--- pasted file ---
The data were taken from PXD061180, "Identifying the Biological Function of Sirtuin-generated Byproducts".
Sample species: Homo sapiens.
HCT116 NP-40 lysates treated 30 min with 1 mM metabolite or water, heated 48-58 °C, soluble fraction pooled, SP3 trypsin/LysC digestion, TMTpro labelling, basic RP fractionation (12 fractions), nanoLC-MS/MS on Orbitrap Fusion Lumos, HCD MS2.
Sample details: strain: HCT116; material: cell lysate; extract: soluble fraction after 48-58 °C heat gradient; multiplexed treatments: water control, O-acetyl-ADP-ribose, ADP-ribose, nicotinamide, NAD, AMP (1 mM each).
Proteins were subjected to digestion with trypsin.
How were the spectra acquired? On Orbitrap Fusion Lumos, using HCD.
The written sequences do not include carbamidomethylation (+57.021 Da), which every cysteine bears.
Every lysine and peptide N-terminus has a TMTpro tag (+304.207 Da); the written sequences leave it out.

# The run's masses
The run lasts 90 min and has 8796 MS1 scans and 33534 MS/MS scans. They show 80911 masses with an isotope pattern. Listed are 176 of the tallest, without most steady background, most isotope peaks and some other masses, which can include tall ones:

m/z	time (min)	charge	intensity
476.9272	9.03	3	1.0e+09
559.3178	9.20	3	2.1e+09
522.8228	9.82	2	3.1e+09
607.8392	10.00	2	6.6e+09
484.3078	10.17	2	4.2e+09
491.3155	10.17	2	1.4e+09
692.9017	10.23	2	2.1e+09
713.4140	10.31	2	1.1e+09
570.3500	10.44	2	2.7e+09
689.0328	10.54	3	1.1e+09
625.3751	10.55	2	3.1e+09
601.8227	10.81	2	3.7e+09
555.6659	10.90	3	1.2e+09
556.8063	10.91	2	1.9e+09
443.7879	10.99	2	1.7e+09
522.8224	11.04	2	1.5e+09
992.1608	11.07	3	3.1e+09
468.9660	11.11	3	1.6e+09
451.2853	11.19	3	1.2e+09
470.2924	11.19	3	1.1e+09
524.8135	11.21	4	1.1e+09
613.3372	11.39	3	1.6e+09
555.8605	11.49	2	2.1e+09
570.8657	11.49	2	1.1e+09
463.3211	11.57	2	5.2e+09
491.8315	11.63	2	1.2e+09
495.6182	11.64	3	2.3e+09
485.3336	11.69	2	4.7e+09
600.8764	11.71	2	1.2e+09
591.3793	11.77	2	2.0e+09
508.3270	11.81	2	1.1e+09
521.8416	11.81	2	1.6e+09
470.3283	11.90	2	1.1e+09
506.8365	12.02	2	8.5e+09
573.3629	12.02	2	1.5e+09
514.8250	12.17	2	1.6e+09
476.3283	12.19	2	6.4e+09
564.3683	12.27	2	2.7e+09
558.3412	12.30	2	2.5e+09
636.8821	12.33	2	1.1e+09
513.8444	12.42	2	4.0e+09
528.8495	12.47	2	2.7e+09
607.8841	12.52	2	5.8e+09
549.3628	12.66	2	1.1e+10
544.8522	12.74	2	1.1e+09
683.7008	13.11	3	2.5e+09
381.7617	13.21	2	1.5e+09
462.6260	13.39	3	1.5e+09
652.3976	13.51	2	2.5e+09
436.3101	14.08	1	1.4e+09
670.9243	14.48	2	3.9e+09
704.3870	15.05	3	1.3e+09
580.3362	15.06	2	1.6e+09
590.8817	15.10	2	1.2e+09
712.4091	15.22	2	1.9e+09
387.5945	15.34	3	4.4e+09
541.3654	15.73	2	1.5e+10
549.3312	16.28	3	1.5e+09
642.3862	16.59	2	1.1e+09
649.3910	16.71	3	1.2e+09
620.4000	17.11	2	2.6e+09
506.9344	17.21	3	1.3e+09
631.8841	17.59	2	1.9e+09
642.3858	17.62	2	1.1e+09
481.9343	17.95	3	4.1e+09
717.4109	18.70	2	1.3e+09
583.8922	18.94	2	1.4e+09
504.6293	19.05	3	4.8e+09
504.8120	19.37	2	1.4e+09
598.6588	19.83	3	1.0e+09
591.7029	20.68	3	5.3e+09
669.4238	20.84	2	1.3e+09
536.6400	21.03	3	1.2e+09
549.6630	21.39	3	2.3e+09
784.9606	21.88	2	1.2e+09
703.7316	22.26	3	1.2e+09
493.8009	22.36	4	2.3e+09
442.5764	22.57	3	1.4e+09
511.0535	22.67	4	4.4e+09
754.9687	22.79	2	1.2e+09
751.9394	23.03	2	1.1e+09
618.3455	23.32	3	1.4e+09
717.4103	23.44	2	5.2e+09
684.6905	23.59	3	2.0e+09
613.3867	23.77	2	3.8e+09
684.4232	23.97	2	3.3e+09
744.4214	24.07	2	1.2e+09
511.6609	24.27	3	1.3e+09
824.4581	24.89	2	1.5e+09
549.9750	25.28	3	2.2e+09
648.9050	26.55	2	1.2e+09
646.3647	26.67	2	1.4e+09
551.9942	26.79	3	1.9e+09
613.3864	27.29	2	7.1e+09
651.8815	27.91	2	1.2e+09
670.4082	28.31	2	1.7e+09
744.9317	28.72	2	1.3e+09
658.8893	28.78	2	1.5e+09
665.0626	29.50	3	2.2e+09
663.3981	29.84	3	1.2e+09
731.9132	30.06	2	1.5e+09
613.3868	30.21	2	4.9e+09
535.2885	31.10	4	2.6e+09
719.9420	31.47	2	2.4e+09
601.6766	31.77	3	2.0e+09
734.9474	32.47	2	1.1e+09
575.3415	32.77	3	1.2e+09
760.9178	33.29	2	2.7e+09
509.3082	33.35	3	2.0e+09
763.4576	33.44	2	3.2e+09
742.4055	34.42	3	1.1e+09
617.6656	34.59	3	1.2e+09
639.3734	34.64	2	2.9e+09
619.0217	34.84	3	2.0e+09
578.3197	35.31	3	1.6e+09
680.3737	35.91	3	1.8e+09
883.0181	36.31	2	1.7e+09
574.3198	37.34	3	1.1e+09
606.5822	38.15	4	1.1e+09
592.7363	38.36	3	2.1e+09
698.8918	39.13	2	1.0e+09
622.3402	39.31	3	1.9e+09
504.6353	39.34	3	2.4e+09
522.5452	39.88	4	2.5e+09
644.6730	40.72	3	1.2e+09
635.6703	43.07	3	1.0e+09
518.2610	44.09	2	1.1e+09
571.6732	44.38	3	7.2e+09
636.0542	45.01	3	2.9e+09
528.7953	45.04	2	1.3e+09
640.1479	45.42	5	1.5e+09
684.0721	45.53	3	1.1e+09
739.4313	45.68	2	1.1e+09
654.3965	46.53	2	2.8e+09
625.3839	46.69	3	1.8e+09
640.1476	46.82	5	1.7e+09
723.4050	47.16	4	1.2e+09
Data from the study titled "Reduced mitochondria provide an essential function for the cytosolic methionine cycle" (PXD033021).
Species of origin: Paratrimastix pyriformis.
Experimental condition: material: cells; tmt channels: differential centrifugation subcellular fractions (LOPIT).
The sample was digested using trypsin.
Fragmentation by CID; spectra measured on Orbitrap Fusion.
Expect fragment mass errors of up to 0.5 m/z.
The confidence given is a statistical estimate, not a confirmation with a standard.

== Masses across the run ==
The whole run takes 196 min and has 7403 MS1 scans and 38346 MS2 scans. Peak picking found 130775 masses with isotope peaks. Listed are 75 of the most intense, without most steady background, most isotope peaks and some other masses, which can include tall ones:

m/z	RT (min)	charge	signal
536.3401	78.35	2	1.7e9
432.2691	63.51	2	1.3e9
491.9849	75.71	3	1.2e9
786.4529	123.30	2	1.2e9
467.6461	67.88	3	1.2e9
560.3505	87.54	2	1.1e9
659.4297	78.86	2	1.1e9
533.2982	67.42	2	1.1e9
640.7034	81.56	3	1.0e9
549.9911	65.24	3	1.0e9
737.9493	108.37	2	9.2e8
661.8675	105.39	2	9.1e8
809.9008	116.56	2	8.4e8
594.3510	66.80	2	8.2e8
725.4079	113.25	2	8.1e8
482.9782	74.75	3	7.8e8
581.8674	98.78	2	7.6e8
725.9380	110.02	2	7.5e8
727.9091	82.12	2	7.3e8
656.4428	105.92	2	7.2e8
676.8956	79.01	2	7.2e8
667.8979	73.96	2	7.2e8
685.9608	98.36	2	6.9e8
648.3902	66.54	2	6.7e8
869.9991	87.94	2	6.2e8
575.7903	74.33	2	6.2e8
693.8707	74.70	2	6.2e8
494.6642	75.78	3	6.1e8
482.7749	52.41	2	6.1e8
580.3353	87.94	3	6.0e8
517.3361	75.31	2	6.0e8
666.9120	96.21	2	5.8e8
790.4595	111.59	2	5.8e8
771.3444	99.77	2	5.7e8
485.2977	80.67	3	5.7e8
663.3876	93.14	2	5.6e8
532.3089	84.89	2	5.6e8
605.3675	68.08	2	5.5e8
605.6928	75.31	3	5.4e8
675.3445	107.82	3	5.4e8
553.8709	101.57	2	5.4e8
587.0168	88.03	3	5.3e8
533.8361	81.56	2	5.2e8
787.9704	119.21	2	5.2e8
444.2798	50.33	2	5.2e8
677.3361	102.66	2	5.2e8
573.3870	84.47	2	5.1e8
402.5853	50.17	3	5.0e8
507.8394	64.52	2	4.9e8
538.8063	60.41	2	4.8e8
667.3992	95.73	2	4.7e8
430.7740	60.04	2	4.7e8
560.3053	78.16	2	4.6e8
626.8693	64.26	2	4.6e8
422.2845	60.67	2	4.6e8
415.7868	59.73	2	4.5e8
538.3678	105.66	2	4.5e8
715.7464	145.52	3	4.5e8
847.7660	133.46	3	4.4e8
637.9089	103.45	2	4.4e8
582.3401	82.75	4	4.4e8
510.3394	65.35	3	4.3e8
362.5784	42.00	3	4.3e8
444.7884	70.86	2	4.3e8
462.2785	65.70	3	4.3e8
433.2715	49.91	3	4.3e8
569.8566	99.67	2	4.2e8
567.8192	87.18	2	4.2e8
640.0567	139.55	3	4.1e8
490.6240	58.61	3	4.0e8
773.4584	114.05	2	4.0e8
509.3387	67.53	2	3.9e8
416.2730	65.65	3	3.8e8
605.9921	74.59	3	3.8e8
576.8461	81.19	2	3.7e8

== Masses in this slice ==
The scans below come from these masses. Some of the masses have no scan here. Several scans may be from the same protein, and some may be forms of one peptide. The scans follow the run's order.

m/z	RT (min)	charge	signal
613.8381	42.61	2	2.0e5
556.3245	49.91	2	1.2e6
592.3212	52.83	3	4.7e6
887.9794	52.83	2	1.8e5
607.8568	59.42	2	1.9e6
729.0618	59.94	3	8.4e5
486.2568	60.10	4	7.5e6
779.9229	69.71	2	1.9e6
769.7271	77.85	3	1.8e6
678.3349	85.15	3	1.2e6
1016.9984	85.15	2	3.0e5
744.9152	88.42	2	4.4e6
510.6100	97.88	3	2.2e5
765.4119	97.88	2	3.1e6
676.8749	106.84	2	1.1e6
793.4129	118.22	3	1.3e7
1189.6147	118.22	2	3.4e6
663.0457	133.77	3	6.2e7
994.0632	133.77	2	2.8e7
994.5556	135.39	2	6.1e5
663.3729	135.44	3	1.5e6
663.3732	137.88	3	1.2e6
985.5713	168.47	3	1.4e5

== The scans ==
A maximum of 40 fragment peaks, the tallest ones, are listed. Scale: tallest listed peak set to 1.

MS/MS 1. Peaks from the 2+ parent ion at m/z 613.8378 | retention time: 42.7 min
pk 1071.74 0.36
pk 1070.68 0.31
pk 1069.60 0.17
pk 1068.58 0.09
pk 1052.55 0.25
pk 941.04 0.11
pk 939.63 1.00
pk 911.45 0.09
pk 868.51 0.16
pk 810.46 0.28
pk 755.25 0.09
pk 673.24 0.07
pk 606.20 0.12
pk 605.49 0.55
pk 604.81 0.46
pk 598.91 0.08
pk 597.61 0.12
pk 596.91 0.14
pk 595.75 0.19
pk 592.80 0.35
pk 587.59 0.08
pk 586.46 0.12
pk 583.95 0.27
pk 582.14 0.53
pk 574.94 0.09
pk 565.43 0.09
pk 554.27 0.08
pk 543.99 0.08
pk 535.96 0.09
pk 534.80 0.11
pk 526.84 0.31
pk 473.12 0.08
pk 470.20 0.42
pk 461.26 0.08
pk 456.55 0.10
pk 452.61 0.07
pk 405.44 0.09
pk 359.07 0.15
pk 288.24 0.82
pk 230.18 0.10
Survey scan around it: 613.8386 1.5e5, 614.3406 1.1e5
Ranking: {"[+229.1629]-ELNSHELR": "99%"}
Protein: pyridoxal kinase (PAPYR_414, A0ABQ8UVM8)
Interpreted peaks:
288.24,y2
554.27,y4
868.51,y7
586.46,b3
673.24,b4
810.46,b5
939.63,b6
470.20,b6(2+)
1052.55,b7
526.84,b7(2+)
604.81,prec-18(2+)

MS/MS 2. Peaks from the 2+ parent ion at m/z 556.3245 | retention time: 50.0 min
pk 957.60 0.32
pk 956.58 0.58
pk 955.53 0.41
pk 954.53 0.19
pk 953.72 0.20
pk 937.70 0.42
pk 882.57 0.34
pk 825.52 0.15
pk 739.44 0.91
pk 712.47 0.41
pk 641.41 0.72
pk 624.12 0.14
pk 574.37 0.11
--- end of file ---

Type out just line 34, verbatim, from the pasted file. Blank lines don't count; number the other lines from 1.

555.8605	11.49	2	2.1e+09